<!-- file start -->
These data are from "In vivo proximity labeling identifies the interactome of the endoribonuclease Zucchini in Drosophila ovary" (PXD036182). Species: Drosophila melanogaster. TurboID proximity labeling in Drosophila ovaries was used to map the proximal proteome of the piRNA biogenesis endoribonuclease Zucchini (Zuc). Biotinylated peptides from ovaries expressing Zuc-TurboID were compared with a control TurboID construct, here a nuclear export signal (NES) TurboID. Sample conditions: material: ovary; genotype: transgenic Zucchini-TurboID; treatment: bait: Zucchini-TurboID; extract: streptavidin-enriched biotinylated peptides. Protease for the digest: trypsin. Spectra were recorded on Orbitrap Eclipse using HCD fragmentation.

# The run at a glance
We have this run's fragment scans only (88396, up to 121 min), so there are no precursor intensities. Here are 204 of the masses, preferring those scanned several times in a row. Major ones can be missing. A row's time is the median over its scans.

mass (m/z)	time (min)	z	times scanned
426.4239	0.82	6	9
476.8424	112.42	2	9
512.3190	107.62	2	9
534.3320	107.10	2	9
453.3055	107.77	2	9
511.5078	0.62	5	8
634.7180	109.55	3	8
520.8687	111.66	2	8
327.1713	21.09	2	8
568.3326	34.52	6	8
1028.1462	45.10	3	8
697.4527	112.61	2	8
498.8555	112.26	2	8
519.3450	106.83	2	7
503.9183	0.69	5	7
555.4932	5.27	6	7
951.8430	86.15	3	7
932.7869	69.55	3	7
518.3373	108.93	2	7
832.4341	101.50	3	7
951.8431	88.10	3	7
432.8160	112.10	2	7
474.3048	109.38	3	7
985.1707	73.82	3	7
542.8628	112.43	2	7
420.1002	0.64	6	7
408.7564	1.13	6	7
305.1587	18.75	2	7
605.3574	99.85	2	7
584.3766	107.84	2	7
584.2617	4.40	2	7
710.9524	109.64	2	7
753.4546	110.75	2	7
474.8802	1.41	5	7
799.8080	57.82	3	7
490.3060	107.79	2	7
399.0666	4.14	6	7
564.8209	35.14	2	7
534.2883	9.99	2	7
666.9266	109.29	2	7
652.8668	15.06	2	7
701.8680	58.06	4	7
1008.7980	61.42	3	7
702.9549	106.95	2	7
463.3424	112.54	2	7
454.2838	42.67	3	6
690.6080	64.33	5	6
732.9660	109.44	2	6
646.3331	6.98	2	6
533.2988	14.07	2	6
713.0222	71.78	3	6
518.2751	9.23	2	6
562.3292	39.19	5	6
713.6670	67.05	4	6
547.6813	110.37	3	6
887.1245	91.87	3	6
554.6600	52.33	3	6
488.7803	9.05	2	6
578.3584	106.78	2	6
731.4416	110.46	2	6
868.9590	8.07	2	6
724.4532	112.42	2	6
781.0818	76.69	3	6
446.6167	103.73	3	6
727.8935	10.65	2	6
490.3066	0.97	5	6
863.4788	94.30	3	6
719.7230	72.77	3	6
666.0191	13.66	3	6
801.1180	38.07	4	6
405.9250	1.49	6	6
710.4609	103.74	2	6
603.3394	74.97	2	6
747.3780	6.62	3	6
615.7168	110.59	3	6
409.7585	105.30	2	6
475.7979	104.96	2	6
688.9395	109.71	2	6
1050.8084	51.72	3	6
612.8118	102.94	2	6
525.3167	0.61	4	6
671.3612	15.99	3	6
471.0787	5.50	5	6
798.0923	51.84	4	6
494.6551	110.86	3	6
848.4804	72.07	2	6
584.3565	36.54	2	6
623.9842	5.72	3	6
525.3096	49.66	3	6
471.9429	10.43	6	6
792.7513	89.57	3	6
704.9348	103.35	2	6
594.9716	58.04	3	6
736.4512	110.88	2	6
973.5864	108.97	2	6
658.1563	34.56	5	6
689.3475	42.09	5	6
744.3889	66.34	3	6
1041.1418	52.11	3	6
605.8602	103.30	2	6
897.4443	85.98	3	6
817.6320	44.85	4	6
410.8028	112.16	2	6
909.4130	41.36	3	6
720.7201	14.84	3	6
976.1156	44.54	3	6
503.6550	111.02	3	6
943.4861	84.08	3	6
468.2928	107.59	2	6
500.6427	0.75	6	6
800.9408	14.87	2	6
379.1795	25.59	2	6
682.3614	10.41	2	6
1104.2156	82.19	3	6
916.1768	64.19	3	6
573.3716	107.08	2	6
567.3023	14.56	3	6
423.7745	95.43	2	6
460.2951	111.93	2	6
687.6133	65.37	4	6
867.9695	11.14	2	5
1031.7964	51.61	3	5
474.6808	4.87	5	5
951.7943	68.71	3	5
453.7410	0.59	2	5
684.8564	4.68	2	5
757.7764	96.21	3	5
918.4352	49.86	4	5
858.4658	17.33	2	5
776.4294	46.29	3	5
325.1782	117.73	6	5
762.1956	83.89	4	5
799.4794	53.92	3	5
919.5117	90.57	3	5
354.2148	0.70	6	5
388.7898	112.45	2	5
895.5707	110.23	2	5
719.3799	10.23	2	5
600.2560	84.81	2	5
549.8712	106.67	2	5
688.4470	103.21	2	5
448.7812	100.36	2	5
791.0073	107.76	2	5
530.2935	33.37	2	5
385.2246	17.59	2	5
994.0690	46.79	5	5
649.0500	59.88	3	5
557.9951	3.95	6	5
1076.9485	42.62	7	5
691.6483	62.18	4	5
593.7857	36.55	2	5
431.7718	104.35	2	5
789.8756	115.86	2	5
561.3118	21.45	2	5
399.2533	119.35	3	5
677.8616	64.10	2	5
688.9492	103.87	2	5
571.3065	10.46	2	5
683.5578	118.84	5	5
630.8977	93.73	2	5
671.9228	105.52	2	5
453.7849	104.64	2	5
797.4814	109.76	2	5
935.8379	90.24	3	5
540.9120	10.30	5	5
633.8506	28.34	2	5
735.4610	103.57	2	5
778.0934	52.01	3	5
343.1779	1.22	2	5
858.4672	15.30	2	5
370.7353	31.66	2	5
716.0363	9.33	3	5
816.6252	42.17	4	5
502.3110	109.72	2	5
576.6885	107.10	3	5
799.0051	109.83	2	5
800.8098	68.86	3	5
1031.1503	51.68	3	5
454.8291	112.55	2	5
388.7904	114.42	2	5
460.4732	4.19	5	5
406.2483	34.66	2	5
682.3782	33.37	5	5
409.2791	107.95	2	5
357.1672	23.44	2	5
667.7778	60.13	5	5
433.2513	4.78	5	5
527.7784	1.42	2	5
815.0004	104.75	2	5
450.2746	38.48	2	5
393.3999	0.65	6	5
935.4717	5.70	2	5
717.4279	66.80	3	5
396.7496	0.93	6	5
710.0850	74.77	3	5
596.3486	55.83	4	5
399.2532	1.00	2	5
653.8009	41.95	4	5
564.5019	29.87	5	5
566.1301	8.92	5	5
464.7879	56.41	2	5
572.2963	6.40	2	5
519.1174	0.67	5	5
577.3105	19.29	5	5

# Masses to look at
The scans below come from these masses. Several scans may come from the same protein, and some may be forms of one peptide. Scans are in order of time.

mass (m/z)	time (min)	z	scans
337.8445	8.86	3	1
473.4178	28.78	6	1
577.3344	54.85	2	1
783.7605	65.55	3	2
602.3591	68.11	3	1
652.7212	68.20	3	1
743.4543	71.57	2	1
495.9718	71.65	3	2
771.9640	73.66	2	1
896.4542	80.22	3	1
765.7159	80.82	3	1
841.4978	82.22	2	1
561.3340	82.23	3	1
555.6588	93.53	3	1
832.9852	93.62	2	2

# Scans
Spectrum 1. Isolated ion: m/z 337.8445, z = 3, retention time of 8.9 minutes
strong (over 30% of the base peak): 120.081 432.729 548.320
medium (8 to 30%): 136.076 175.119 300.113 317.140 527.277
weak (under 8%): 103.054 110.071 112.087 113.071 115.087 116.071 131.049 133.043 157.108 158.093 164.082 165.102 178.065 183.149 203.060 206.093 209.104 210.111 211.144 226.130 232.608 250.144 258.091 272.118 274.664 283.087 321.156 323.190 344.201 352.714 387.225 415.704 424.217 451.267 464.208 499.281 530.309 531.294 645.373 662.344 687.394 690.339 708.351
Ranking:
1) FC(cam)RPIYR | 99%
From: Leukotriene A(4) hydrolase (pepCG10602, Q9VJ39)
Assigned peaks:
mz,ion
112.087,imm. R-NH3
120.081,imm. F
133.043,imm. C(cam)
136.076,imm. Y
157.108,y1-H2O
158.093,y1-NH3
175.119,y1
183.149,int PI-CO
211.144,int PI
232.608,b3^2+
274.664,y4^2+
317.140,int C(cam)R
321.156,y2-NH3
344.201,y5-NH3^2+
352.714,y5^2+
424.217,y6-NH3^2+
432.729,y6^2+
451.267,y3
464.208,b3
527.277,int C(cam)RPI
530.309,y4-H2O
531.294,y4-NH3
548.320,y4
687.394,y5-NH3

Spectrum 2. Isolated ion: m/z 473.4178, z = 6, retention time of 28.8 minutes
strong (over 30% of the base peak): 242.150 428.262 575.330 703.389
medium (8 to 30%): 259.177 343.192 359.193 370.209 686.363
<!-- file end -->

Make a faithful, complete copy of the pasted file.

These data are from "In vivo proximity labeling identifies the interactome of the endoribonuclease Zucchini in Drosophila ovary" (PXD036182). Species: Drosophila melanogaster. TurboID proximity labeling in Drosophila ovaries was used to map the proximal proteome of the piRNA biogenesis endoribonuclease Zucchini (Zuc). Biotinylated peptides from ovaries expressing Zuc-TurboID were compared with a control TurboID construct, here a nuclear export signal (NES) TurboID. Sample conditions: material: ovary; genotype: transgenic Zucchini-TurboID; treatment: bait: Zucchini-TurboID; extract: streptavidin-enriched biotinylated peptides. Protease for the digest: trypsin. Spectra were recorded on Orbitrap Eclipse using HCD fragmentation.

# The run at a glance
We have this run's fragment scans only (88396, up to 121 min), so there are no precursor intensities. Here are 204 of the masses, preferring those scanned several times in a row. Major ones can be missing. A row's time is the median over its scans.

mass (m/z)	time (min)	z	times scanned
426.4239	0.82	6	9
476.8424	112.42	2	9
512.3190	107.62	2	9
534.3320	107.10	2	9
453.3055	107.77	2	9
511.5078	0.62	5	8
634.7180	109.55	3	8
520.8687	111.66	2	8
327.1713	21.09	2	8
568.3326	34.52	6	8
1028.1462	45.10	3	8
697.4527	112.61	2	8
498.8555	112.26	2	8
519.3450	106.83	2	7
503.9183	0.69	5	7
555.4932	5.27	6	7
951.8430	86.15	3	7
932.7869	69.55	3	7
518.3373	108.93	2	7
832.4341	101.50	3	7
951.8431	88.10	3	7
432.8160	112.10	2	7
474.3048	109.38	3	7
985.1707	73.82	3	7
542.8628	112.43	2	7
420.1002	0.64	6	7
408.7564	1.13	6	7
305.1587	18.75	2	7
605.3574	99.85	2	7
584.3766	107.84	2	7
584.2617	4.40	2	7
710.9524	109.64	2	7
753.4546	110.75	2	7
474.8802	1.41	5	7
799.8080	57.82	3	7
490.3060	107.79	2	7
399.0666	4.14	6	7
564.8209	35.14	2	7
534.2883	9.99	2	7
666.9266	109.29	2	7
652.8668	15.06	2	7
701.8680	58.06	4	7
1008.7980	61.42	3	7
702.9549	106.95	2	7
463.3424	112.54	2	7
454.2838	42.67	3	6
690.6080	64.33	5	6
732.9660	109.44	2	6
646.3331	6.98	2	6
533.2988	14.07	2	6
713.0222	71.78	3	6
518.2751	9.23	2	6
562.3292	39.19	5	6
713.6670	67.05	4	6
547.6813	110.37	3	6
887.1245	91.87	3	6
554.6600	52.33	3	6
488.7803	9.05	2	6
578.3584	106.78	2	6
731.4416	110.46	2	6
868.9590	8.07	2	6
724.4532	112.42	2	6
781.0818	76.69	3	6
446.6167	103.73	3	6
727.8935	10.65	2	6
490.3066	0.97	5	6
863.4788	94.30	3	6
719.7230	72.77	3	6
666.0191	13.66	3	6
801.1180	38.07	4	6
405.9250	1.49	6	6
710.4609	103.74	2	6
603.3394	74.97	2	6
747.3780	6.62	3	6
615.7168	110.59	3	6
409.7585	105.30	2	6
475.7979	104.96	2	6
688.9395	109.71	2	6
1050.8084	51.72	3	6
612.8118	102.94	2	6
525.3167	0.61	4	6
671.3612	15.99	3	6
471.0787	5.50	5	6
798.0923	51.84	4	6
494.6551	110.86	3	6
848.4804	72.07	2	6
584.3565	36.54	2	6
623.9842	5.72	3	6
525.3096	49.66	3	6
471.9429	10.43	6	6
792.7513	89.57	3	6
704.9348	103.35	2	6
594.9716	58.04	3	6
736.4512	110.88	2	6
973.5864	108.97	2	6
658.1563	34.56	5	6
689.3475	42.09	5	6
744.3889	66.34	3	6
1041.1418	52.11	3	6
605.8602	103.30	2	6
897.4443	85.98	3	6
817.6320	44.85	4	6
410.8028	112.16	2	6
909.4130	41.36	3	6
720.7201	14.84	3	6
976.1156	44.54	3	6
503.6550	111.02	3	6
943.4861	84.08	3	6
468.2928	107.59	2	6
500.6427	0.75	6	6
800.9408	14.87	2	6
379.1795	25.59	2	6
682.3614	10.41	2	6
1104.2156	82.19	3	6
916.1768	64.19	3	6
573.3716	107.08	2	6
567.3023	14.56	3	6
423.7745	95.43	2	6
460.2951	111.93	2	6
687.6133	65.37	4	6
867.9695	11.14	2	5
1031.7964	51.61	3	5
474.6808	4.87	5	5
951.7943	68.71	3	5
453.7410	0.59	2	5
684.8564	4.68	2	5
757.7764	96.21	3	5
918.4352	49.86	4	5
858.4658	17.33	2	5
776.4294	46.29	3	5
325.1782	117.73	6	5
762.1956	83.89	4	5
799.4794	53.92	3	5
919.5117	90.57	3	5
354.2148	0.70	6	5
388.7898	112.45	2	5
895.5707	110.23	2	5
719.3799	10.23	2	5
600.2560	84.81	2	5
549.8712	106.67	2	5
688.4470	103.21	2	5
448.7812	100.36	2	5
791.0073	107.76	2	5
530.2935	33.37	2	5
385.2246	17.59	2	5
994.0690	46.79	5	5
649.0500	59.88	3	5
557.9951	3.95	6	5
1076.9485	42.62	7	5
691.6483	62.18	4	5
593.7857	36.55	2	5
431.7718	104.35	2	5
789.8756	115.86	2	5
561.3118	21.45	2	5
399.2533	119.35	3	5
677.8616	64.10	2	5
688.9492	103.87	2	5
571.3065	10.46	2	5
683.5578	118.84	5	5
630.8977	93.73	2	5
671.9228	105.52	2	5
453.7849	104.64	2	5
797.4814	109.76	2	5
935.8379	90.24	3	5
540.9120	10.30	5	5
633.8506	28.34	2	5
735.4610	103.57	2	5
778.0934	52.01	3	5
343.1779	1.22	2	5
858.4672	15.30	2	5
370.7353	31.66	2	5
716.0363	9.33	3	5
816.6252	42.17	4	5
502.3110	109.72	2	5
576.6885	107.10	3	5
799.0051	109.83	2	5
800.8098	68.86	3	5
1031.1503	51.68	3	5
454.8291	112.55	2	5
388.7904	114.42	2	5
460.4732	4.19	5	5
406.2483	34.66	2	5
682.3782	33.37	5	5
409.2791	107.95	2	5
357.1672	23.44	2	5
667.7778	60.13	5	5
433.2513	4.78	5	5
527.7784	1.42	2	5
815.0004	104.75	2	5
450.2746	38.48	2	5
393.3999	0.65	6	5
935.4717	5.70	2	5
717.4279	66.80	3	5
396.7496	0.93	6	5
710.0850	74.77	3	5
596.3486	55.83	4	5
399.2532	1.00	2	5
653.8009	41.95	4	5
564.5019	29.87	5	5
566.1301	8.92	5	5
464.7879	56.41	2	5
572.2963	6.40	2	5
519.1174	0.67	5	5
577.3105	19.29	5	5

# Masses to look at
The scans below come from these masses. Several scans may come from the same protein, and some may be forms of one peptide. Scans are in order of time.

mass (m/z)	time (min)	z	scans
337.8445	8.86	3	1
473.4178	28.78	6	1
577.3344	54.85	2	1
783.7605	65.55	3	2
602.3591	68.11	3	1
652.7212	68.20	3	1
743.4543	71.57	2	1
495.9718	71.65	3	2
771.9640	73.66	2	1
896.4542	80.22	3	1
765.7159	80.82	3	1
841.4978	82.22	2	1
561.3340	82.23	3	1
555.6588	93.53	3	1
832.9852	93.62	2	2

# Scans
Spectrum 1. Isolated ion: m/z 337.8445, z = 3, retention time of 8.9 minutes
strong (over 30% of the base peak): 120.081 432.729 548.320
medium (8 to 30%): 136.076 175.119 300.113 317.140 527.277
weak (under 8%): 103.054 110.071 112.087 113.071 115.087 116.071 131.049 133.043 157.108 158.093 164.082 165.102 178.065 183.149 203.060 206.093 209.104 210.111 211.144 226.130 232.608 250.144 258.091 272.118 274.664 283.087 321.156 323.190 344.201 352.714 387.225 415.704 424.217 451.267 464.208 499.281 530.309 531.294 645.373 662.344 687.394 690.339 708.351
Ranking:
1) FC(cam)RPIYR | 99%
From: Leukotriene A(4) hydrolase (pepCG10602, Q9VJ39)
Assigned peaks:
mz,ion
112.087,imm. R-NH3
120.081,imm. F
133.043,imm. C(cam)
136.076,imm. Y
157.108,y1-H2O
158.093,y1-NH3
175.119,y1
183.149,int PI-CO
211.144,int PI
232.608,b3^2+
274.664,y4^2+
317.140,int C(cam)R
321.156,y2-NH3
344.201,y5-NH3^2+
352.714,y5^2+
424.217,y6-NH3^2+
432.729,y6^2+
451.267,y3
464.208,b3
527.277,int C(cam)RPI
530.309,y4-H2O
531.294,y4-NH3
548.320,y4
687.394,y5-NH3

Spectrum 2. Isolated ion: m/z 473.4178, z = 6, retention time of 28.8 minutes
strong (over 30% of the base peak): 242.150 428.262 575.330 703.389
medium (8 to 30%): 259.177 343.192 359.193 370.209 686.363